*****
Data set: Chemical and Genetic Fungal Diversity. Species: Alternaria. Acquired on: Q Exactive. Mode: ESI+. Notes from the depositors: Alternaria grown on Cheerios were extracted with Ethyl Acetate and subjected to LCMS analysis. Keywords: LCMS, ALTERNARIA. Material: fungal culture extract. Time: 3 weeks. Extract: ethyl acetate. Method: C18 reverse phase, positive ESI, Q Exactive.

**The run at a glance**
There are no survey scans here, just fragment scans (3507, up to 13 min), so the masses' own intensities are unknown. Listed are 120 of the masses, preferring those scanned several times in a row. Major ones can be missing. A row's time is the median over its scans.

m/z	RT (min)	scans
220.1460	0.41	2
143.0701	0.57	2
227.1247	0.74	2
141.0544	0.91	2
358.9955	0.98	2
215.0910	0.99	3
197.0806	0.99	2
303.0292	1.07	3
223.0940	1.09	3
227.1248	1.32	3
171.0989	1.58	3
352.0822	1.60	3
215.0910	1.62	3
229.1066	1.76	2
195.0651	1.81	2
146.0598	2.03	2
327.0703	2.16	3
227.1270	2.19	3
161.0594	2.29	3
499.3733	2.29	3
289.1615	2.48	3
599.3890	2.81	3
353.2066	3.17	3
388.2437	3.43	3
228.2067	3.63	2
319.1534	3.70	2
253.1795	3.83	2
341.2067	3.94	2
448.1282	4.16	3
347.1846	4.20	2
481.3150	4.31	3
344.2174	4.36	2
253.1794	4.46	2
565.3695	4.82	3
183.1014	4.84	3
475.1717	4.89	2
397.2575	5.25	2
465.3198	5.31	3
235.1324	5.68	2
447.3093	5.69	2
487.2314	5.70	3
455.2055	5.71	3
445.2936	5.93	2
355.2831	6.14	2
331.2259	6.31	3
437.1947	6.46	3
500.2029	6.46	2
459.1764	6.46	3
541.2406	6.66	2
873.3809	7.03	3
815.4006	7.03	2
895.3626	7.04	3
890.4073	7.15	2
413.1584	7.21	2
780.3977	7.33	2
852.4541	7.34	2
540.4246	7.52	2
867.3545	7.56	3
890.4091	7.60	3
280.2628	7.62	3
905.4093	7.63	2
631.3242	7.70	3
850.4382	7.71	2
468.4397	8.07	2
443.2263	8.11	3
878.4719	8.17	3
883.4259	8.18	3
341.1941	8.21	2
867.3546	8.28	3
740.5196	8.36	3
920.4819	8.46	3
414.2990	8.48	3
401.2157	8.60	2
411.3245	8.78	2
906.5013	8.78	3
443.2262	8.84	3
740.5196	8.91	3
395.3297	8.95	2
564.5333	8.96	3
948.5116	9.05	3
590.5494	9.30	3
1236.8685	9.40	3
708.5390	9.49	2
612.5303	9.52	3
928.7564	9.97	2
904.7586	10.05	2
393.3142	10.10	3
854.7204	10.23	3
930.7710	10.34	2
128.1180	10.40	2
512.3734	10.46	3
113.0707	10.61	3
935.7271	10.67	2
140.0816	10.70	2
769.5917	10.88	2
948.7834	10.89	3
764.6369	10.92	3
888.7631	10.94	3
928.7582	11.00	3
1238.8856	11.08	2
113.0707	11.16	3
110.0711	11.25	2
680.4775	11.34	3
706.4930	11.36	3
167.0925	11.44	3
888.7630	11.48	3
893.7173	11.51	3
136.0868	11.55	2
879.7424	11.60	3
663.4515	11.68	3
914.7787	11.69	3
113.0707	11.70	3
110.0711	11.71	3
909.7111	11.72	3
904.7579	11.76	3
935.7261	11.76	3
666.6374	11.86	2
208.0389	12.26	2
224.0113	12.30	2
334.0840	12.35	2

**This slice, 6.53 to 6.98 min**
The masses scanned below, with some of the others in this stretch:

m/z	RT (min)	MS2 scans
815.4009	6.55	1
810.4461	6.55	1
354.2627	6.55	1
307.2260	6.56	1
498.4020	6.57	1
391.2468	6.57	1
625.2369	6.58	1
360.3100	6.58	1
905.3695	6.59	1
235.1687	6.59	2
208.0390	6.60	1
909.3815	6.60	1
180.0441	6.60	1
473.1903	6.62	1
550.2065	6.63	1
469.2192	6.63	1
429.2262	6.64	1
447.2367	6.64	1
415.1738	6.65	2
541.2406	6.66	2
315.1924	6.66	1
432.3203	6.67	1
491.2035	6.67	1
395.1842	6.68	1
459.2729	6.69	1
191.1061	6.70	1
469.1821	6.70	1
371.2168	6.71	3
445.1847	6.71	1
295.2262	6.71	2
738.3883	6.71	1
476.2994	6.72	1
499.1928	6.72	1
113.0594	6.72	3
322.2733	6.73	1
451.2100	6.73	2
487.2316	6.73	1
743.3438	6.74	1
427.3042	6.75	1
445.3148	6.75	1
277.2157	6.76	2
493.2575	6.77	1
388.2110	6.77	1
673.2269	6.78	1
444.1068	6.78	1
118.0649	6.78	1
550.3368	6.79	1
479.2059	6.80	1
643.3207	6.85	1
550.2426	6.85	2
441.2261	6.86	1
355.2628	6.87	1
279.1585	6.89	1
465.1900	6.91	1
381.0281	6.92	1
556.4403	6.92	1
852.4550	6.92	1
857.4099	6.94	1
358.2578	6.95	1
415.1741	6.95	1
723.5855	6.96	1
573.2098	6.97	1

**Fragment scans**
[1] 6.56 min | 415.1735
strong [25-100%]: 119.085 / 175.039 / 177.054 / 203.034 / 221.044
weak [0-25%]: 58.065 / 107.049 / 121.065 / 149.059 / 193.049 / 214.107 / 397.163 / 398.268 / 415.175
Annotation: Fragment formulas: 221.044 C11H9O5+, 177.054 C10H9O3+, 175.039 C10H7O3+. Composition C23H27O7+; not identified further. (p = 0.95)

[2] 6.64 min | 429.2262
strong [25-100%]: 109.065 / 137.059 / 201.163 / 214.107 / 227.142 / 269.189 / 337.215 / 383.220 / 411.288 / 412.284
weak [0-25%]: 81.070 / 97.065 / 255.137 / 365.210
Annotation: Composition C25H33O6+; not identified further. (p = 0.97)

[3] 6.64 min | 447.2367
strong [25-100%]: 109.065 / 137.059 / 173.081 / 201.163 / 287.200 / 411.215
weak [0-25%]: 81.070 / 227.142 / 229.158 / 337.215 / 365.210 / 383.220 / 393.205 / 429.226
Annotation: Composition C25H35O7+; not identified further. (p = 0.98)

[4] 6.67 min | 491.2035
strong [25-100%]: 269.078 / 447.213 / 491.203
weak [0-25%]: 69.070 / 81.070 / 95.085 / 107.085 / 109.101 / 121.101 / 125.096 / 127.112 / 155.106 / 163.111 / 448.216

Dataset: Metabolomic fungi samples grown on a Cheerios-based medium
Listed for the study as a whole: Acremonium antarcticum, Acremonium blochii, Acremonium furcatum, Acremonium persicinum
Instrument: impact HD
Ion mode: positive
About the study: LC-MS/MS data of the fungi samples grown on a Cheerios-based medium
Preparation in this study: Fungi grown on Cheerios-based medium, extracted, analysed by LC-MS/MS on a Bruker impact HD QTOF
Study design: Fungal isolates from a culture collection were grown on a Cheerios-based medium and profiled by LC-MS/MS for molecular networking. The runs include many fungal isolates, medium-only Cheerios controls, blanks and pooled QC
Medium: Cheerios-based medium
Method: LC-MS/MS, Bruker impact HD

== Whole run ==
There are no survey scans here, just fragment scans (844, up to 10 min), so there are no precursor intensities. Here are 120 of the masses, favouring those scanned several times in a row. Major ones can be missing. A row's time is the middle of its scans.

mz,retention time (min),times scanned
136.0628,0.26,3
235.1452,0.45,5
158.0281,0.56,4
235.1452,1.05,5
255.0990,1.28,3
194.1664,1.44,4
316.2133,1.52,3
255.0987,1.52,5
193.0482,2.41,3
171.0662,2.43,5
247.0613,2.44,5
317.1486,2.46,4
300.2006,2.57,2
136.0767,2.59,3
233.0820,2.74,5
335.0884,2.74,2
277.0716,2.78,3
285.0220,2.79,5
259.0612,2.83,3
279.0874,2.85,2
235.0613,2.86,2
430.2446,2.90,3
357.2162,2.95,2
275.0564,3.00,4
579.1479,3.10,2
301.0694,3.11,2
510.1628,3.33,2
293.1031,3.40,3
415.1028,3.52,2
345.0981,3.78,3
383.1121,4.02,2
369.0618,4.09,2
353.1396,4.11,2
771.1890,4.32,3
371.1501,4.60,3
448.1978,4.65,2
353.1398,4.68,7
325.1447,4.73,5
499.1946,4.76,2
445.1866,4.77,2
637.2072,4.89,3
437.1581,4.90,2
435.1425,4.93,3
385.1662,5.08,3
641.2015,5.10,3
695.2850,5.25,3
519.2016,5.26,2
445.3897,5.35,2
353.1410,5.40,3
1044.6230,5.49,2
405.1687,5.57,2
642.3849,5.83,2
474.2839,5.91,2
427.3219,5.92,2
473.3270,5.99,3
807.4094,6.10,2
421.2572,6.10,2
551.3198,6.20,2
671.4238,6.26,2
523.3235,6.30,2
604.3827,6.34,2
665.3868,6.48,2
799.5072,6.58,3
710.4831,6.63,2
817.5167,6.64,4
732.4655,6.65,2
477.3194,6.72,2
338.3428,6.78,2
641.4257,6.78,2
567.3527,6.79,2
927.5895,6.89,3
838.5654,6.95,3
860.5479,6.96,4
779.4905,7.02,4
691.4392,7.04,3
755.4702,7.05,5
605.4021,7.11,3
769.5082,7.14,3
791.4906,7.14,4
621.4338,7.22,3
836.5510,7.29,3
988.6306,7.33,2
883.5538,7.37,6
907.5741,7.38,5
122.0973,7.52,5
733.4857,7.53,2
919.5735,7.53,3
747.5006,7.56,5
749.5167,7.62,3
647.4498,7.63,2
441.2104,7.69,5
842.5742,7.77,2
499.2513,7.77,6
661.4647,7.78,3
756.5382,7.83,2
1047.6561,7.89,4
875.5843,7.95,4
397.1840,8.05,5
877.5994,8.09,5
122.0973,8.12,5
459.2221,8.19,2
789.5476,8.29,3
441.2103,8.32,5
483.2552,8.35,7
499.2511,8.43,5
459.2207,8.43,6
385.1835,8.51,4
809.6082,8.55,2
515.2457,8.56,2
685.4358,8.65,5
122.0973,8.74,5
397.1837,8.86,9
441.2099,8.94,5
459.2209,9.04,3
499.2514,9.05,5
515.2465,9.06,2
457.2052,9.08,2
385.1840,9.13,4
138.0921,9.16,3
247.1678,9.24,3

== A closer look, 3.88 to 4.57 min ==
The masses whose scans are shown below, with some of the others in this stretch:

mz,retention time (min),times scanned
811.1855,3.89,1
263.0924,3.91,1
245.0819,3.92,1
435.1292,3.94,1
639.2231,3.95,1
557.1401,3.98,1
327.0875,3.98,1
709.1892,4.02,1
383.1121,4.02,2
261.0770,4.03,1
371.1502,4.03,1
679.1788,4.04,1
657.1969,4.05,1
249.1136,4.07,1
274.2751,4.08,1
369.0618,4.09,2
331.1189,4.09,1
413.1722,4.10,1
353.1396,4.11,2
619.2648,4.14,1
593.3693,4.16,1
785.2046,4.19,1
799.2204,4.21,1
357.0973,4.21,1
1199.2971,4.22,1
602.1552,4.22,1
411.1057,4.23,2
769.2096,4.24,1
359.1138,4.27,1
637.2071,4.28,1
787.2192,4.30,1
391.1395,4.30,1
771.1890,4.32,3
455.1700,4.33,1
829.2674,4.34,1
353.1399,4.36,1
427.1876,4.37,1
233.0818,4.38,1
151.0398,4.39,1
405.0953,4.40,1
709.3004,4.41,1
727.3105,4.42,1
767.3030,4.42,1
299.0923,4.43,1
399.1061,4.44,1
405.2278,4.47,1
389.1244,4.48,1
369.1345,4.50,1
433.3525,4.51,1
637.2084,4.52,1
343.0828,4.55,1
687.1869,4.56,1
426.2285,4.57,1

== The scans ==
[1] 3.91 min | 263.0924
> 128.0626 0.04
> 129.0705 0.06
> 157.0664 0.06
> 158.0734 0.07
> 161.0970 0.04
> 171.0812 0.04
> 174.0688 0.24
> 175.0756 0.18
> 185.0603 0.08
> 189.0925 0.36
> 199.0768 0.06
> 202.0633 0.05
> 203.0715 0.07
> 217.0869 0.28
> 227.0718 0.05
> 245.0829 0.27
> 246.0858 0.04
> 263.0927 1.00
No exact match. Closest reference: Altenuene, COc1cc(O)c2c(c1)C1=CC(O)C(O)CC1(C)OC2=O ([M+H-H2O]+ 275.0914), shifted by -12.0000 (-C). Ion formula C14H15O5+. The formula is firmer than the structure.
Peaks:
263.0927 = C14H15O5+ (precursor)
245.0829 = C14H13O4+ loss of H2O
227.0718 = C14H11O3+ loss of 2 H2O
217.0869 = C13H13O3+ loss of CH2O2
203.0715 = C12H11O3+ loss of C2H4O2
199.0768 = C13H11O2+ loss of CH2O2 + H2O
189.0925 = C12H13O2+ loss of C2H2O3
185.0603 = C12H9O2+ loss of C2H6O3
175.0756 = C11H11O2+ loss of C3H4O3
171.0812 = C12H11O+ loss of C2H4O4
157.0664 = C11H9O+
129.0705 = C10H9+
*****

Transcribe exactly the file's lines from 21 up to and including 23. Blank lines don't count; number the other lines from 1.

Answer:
327.0703	2.16	3
227.1270	2.19	3
161.0594	2.29	3